Cole (2017) wants to make a daring statement about colonialism, bringing together all the photos in his article to present a quilt about the reality of government oppression. The woman harvesting tomatoes is forced to do so, and the cotton pickers were coerced into picking cotton because of the discriminatory American structure. The tired workers climbing the rungs of the Sara Pelada mines were initially contracted to mine gold, but were later made into slaves by the Brazilian corporate empire that owned them (Cole, 2017). All photographs suggest that colonialism functions and operates on the backs of the vulnerable and exploited.

            Cole’s title is also apt. In saying that a ‘photograph never stands alone,’ the author is asserting that all these stories intricately paint a picture of a larger system of colonialism. Even though the images were all taken at different times and in different parts of the world, they nevertheless paint pictures of oppression. These are the tired souls of those who were churned out by the government, and by profit motives. No one cared for their lives. In this way, the photographs are not stand-alone representations of colonialism, but work together to convey a deeper message and theme about exploitation and oppression.

            Another interesting feature of Cole’s article is his examination of the style and structure of each photograph, and the representation of blasting the human spirit to a symmetrical oblivion. What does this mean? Each photograph is beautiful because it is symmetrical, with parallel lines and carefully, neatly lined up humans doing grunt labor. This may look pleasing to the eye, but it also illustrates how dehumanizing oppressive labor was, and how people were reduced to workers whose bodies were arranged into lines and squares and circles. In other words, humans became mere shapes to be categorized and moved by their superiors.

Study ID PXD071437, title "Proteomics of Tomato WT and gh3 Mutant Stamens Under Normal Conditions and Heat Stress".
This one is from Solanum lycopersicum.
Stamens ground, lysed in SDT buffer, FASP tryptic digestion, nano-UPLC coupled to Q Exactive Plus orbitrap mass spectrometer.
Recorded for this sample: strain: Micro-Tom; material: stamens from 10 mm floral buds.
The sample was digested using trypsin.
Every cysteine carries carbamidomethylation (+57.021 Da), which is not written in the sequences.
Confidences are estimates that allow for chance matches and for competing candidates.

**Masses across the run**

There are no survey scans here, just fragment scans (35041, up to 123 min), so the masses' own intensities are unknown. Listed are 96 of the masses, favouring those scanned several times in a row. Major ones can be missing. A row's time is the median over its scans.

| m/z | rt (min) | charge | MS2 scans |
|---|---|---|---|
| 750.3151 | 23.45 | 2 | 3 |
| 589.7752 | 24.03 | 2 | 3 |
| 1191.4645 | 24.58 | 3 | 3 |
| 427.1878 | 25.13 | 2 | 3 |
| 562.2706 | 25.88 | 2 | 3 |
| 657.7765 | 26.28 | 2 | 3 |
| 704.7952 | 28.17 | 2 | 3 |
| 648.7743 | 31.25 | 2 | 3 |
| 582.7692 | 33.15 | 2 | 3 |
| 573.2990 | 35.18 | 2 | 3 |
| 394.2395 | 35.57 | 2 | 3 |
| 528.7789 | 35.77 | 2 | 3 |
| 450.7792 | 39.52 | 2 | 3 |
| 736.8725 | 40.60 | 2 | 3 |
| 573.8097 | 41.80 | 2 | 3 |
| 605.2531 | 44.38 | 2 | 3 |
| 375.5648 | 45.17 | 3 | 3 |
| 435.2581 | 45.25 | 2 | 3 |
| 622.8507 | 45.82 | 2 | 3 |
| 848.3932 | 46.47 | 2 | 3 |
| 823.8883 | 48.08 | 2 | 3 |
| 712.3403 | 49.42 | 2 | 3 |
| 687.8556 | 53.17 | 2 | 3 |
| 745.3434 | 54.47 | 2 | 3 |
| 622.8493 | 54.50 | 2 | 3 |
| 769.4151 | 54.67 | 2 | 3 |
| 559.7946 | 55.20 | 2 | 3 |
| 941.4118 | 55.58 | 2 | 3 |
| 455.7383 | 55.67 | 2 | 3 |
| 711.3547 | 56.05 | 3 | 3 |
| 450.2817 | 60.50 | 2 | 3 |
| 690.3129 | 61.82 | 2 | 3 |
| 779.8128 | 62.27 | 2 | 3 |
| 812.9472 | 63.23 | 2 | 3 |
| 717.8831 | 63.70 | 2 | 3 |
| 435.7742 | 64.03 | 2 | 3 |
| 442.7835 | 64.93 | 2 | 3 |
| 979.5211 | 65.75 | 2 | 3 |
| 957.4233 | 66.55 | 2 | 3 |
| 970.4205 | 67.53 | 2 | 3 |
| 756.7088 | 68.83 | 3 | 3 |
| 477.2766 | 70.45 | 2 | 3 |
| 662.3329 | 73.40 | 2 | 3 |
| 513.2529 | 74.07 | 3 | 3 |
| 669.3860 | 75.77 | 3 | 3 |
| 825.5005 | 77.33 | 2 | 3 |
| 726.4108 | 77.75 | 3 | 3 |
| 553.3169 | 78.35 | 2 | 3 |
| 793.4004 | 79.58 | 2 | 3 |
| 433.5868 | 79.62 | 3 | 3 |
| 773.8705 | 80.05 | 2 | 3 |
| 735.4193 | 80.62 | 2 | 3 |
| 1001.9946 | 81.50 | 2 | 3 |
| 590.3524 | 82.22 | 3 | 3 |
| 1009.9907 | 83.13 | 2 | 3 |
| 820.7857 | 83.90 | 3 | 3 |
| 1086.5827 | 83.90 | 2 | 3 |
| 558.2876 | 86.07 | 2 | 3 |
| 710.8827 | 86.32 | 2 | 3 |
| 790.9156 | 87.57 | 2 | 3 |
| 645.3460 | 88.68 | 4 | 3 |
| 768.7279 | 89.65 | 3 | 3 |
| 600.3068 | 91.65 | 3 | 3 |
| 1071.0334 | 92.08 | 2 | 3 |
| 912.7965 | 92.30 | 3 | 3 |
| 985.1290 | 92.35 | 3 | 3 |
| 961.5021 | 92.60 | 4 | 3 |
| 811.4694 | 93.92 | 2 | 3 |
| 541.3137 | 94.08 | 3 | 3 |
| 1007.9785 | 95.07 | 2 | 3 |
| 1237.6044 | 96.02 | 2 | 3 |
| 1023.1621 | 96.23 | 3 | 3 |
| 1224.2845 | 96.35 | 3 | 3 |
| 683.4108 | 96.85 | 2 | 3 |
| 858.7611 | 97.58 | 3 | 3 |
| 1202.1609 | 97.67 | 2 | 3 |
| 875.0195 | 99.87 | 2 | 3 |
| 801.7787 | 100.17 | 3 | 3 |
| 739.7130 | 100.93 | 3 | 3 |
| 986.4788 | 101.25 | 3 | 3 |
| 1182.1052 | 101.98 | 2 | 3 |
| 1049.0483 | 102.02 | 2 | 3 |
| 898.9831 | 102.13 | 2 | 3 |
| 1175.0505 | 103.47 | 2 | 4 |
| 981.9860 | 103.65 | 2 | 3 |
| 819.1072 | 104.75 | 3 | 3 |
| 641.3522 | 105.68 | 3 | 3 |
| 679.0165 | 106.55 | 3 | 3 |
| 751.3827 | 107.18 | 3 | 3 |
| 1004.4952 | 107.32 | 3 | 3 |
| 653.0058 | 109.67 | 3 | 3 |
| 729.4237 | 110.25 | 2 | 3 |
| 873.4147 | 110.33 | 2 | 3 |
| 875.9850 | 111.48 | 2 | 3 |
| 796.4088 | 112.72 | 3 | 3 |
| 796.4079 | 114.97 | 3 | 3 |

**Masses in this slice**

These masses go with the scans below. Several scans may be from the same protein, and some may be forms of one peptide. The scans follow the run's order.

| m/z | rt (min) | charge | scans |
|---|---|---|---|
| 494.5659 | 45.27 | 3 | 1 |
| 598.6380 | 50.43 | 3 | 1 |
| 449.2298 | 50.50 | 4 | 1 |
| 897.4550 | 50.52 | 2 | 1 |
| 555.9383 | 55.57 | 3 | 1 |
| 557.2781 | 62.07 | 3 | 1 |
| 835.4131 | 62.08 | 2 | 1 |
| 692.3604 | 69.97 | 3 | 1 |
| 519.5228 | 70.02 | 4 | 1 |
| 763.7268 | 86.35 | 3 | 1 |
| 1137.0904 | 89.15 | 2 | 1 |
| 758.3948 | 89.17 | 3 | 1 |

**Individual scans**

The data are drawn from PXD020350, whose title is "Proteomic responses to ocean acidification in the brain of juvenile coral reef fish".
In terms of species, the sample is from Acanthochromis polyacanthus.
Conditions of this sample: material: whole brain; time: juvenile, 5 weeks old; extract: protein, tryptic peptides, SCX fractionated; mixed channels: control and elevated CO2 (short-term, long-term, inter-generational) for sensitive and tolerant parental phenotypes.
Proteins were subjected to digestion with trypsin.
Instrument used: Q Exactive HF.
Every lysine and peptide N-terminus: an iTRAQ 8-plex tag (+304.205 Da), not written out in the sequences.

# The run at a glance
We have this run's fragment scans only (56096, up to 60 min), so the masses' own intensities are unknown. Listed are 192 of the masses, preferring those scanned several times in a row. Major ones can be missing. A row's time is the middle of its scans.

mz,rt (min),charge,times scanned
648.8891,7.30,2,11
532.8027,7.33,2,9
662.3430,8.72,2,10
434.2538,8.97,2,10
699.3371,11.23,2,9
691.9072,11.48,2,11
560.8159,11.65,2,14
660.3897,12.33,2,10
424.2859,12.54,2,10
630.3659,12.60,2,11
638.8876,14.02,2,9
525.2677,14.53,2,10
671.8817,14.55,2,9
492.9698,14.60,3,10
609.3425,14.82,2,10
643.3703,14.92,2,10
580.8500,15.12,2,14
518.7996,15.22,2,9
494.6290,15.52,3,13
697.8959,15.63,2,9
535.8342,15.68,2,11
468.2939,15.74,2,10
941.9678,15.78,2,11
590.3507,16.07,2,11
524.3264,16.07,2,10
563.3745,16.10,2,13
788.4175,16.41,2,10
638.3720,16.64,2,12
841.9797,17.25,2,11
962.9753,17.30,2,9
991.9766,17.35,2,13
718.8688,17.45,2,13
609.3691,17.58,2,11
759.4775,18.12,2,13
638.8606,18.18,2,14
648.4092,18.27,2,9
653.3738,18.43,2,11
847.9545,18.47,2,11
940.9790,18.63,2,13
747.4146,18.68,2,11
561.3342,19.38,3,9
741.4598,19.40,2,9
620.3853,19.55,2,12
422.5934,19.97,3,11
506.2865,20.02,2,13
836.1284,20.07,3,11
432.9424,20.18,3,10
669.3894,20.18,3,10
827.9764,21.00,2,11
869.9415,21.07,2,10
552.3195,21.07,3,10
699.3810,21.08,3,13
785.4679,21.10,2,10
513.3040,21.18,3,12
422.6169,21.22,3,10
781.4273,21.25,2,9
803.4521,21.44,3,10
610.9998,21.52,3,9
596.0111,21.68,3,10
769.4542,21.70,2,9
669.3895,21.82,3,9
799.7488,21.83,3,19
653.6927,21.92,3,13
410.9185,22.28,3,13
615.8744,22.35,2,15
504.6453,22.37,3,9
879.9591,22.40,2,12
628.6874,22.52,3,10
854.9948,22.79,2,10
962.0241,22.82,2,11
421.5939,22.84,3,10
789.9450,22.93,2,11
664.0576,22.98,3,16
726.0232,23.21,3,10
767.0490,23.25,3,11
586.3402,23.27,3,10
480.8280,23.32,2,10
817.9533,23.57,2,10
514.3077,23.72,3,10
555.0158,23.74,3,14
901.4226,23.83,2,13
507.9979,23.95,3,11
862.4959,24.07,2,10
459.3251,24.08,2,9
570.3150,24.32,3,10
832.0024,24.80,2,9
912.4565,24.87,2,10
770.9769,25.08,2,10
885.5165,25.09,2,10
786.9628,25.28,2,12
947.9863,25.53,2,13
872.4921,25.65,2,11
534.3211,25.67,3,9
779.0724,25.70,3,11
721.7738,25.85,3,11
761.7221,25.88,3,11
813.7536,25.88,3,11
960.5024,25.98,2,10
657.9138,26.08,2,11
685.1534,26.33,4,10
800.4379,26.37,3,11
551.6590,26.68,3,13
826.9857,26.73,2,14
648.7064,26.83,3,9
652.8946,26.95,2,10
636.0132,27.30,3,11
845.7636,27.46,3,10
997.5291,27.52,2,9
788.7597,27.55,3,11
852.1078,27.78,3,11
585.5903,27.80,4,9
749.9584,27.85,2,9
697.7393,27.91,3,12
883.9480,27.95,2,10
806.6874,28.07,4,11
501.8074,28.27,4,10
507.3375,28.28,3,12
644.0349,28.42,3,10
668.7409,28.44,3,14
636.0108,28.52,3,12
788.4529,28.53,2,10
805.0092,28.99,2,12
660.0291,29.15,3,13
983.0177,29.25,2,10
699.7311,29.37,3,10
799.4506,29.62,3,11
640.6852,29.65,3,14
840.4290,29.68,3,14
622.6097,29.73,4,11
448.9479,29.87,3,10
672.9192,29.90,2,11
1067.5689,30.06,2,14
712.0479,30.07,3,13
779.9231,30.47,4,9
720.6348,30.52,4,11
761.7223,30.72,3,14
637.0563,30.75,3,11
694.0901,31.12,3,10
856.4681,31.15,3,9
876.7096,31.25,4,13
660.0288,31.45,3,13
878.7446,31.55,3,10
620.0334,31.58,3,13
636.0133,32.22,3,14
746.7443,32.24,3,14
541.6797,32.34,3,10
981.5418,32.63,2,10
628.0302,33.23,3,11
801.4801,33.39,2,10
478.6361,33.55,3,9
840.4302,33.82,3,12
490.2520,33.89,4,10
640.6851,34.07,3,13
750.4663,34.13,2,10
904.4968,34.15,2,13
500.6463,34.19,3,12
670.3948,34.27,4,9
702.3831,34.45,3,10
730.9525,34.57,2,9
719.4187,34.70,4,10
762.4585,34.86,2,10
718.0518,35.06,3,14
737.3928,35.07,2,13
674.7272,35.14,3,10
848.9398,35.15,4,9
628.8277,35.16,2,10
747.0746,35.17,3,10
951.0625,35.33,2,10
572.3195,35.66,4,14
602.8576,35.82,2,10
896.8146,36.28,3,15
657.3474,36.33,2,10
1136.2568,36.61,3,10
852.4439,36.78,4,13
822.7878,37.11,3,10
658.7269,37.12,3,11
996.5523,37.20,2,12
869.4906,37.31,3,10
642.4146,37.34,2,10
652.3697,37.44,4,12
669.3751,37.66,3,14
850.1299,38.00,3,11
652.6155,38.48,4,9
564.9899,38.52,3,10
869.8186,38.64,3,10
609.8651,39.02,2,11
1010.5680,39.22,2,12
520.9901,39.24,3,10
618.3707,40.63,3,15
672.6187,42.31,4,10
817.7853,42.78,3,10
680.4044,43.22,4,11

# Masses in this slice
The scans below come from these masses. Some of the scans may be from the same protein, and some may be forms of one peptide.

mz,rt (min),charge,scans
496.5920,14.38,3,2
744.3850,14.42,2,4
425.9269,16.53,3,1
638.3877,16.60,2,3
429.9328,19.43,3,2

Overall, the piece by Cole is beautiful because the author presents a comprehensive idea of colonialism and human subjugation without saying much or making moral statements. Art speaks for itself, he wants to say. When it does, it often reveals—without even intending to—cruel elements of the human spirit. Perhaps, what the author could have included was some additional commentary on each photograph or longer aesthetic descriptions, but this would ruin the piece’s simple presentation and overall motives—to allow the reader to see.

The Significance of Context in Photographs

The first primary source is ‘Colonialism and Ant colonialism’ a manual for the liberation in the 21st century. The source discusses the following units of importance concerning the resistance in North America. These issues include; Decline of Roman/USSR/USA, Mexico and southwest, the insurgency in Iraq and also crisis, conflict and resistance.

In this source, the anti-colonial resistance was to liberate the oppressed by giving them the ultimate use and ownership of their land and at the same time full gain of their territories. It is argued that, In North America, the anti-colonial issues were facilitated by both internal and external factors (Ashcroft et al., 2013).  These resistances led to the decline of the Roman Empire, Union of Soviet Socialist Republic (USSR) and also the USA.